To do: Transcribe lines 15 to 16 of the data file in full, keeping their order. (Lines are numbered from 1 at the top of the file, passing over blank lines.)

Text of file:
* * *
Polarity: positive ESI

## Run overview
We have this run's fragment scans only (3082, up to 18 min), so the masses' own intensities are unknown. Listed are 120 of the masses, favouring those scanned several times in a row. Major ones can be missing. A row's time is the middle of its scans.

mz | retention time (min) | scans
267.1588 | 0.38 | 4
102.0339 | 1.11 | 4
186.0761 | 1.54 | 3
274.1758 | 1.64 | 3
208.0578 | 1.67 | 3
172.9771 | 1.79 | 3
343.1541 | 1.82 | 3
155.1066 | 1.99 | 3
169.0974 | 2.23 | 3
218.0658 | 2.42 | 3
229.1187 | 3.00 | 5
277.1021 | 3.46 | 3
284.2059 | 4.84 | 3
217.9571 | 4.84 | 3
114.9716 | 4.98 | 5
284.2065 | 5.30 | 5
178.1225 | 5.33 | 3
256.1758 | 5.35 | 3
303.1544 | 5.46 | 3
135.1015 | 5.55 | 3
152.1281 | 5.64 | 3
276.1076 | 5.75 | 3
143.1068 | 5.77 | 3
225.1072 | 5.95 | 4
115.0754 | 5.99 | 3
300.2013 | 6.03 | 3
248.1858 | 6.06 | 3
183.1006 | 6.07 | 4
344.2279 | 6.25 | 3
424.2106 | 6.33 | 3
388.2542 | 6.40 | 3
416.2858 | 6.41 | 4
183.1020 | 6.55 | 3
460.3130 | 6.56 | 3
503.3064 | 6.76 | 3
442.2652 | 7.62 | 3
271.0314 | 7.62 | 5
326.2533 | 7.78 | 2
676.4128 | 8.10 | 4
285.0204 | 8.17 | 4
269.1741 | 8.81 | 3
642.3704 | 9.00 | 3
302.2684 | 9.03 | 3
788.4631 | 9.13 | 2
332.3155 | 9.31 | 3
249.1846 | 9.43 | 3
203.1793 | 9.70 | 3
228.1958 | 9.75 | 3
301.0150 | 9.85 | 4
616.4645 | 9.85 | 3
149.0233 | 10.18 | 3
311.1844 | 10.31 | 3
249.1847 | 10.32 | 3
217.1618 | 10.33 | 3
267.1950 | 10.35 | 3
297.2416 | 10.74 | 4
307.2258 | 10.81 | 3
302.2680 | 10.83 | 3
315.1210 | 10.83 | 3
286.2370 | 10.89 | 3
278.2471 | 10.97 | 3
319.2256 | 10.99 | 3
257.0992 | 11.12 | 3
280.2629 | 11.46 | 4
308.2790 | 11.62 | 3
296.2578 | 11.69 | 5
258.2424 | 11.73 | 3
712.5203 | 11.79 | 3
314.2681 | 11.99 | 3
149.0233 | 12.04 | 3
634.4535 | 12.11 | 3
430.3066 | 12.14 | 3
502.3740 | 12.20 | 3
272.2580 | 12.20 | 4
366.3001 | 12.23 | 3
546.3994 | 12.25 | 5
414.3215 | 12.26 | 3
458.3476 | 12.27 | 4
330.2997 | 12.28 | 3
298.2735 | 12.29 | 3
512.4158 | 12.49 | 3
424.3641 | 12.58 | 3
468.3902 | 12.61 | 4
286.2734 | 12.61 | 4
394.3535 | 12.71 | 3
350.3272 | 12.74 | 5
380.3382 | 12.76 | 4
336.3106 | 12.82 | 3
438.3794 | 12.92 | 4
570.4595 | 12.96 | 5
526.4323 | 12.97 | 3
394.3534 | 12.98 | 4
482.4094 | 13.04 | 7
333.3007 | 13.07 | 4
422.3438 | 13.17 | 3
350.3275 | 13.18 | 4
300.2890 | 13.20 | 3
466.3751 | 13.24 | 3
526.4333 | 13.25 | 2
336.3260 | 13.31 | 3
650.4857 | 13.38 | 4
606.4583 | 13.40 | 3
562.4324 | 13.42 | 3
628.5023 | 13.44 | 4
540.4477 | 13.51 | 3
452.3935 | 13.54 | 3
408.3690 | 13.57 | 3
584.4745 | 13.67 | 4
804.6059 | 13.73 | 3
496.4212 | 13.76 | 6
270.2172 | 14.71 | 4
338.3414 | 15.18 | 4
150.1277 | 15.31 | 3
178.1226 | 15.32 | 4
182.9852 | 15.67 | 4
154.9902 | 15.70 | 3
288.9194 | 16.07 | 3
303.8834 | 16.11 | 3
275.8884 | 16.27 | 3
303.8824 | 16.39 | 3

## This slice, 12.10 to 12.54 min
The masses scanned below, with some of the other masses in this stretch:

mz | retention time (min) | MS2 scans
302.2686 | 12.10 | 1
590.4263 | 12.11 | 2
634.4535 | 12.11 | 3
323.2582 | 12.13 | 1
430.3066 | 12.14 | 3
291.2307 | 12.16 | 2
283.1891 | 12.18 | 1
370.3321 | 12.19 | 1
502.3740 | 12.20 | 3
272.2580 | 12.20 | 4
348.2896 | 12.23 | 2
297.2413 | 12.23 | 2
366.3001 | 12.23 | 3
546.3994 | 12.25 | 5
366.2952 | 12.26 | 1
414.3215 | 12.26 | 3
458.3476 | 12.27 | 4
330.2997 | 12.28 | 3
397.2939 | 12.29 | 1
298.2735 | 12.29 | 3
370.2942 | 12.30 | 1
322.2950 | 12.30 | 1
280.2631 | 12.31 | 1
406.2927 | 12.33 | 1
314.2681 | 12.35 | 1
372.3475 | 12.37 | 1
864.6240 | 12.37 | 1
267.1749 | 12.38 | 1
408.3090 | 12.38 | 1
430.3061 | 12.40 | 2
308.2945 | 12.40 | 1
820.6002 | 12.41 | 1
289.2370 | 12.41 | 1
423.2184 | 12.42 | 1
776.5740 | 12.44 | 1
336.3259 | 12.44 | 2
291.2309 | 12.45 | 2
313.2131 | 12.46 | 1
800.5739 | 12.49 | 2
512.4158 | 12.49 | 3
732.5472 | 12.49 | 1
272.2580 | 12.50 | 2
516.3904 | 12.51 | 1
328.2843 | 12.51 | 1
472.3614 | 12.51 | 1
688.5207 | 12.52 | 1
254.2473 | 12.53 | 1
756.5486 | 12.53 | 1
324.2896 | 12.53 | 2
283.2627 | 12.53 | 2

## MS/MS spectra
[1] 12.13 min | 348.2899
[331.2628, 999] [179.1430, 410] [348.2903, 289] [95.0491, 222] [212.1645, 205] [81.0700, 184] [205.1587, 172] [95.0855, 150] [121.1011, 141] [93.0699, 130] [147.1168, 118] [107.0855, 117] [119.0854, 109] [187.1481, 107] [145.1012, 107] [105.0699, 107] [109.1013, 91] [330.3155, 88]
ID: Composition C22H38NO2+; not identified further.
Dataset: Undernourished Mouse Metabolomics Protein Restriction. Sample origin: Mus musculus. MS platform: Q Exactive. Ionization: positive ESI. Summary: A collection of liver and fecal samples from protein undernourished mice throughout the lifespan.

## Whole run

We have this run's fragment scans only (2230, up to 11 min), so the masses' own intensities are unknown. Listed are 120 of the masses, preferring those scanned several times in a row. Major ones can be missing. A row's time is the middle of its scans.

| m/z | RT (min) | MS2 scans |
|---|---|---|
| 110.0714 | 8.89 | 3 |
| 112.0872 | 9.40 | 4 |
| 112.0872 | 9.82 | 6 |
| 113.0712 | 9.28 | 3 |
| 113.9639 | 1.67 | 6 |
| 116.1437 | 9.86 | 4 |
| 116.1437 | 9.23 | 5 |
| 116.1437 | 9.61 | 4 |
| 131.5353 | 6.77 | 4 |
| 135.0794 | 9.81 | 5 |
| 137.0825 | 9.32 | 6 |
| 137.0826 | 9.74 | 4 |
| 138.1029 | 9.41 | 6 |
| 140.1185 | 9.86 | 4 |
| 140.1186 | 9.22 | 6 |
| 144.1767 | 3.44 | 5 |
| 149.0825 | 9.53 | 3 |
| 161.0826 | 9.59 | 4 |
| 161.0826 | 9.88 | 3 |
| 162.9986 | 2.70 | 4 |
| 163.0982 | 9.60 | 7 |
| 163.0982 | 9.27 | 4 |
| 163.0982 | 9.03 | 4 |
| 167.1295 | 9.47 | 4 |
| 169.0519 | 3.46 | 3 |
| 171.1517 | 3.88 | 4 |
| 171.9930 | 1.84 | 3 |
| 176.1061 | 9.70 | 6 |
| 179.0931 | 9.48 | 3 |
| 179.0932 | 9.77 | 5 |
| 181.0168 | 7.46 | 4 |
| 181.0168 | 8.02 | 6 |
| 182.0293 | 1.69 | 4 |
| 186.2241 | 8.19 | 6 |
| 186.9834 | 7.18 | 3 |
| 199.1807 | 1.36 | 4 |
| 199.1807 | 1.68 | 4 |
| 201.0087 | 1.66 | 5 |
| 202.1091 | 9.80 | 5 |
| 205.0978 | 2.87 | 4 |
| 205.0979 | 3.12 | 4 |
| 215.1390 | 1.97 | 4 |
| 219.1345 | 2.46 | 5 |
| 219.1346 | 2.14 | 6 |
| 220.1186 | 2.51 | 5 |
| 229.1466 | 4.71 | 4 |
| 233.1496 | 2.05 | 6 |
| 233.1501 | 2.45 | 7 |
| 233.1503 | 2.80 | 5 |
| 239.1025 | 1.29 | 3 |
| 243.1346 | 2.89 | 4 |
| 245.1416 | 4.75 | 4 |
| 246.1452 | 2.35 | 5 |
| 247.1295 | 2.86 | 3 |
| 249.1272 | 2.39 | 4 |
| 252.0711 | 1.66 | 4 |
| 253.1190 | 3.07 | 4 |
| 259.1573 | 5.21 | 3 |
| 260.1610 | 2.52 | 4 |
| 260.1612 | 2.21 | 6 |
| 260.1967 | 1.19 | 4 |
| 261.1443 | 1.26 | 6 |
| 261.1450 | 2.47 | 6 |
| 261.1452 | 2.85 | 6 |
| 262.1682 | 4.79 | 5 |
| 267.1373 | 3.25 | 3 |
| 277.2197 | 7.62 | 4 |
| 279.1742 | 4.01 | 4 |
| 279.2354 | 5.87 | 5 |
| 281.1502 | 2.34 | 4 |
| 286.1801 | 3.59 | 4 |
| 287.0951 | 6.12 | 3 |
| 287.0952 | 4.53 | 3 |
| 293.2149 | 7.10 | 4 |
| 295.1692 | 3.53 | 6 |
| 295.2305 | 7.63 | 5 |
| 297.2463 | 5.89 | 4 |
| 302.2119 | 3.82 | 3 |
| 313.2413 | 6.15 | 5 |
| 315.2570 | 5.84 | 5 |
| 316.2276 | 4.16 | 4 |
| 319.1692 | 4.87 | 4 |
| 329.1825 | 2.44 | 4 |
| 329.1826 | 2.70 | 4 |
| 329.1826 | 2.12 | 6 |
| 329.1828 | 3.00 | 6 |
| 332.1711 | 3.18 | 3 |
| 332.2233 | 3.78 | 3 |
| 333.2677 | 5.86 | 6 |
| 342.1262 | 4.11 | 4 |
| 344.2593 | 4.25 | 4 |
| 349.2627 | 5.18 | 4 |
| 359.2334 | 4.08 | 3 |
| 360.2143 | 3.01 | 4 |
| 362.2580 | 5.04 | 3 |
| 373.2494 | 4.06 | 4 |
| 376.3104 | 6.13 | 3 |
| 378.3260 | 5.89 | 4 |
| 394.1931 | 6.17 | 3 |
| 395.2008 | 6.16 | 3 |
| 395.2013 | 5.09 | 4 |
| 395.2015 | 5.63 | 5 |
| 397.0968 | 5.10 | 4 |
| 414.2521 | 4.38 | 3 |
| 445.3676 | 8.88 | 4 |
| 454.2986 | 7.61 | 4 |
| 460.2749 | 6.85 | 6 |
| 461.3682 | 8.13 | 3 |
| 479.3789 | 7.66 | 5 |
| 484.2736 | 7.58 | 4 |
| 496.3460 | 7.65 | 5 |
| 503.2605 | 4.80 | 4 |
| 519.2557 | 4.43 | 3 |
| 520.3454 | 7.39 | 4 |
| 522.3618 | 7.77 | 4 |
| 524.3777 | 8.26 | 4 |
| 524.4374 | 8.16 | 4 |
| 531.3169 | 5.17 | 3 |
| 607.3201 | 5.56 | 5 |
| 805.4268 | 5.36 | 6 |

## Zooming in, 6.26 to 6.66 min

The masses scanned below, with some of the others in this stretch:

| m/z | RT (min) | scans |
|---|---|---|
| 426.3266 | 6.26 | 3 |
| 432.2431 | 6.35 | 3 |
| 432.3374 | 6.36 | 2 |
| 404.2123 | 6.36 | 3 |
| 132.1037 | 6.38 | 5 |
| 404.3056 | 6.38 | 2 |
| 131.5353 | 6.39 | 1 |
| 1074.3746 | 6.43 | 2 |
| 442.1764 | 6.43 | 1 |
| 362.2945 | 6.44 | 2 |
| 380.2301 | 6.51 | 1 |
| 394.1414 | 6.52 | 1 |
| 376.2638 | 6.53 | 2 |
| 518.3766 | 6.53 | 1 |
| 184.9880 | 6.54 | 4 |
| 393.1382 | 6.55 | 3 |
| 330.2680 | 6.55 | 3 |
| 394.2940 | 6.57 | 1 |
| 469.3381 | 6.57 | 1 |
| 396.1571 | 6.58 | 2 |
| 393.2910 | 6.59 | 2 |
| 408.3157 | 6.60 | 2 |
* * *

229.1187 | 3.00 | 5
277.1021 | 3.46 | 3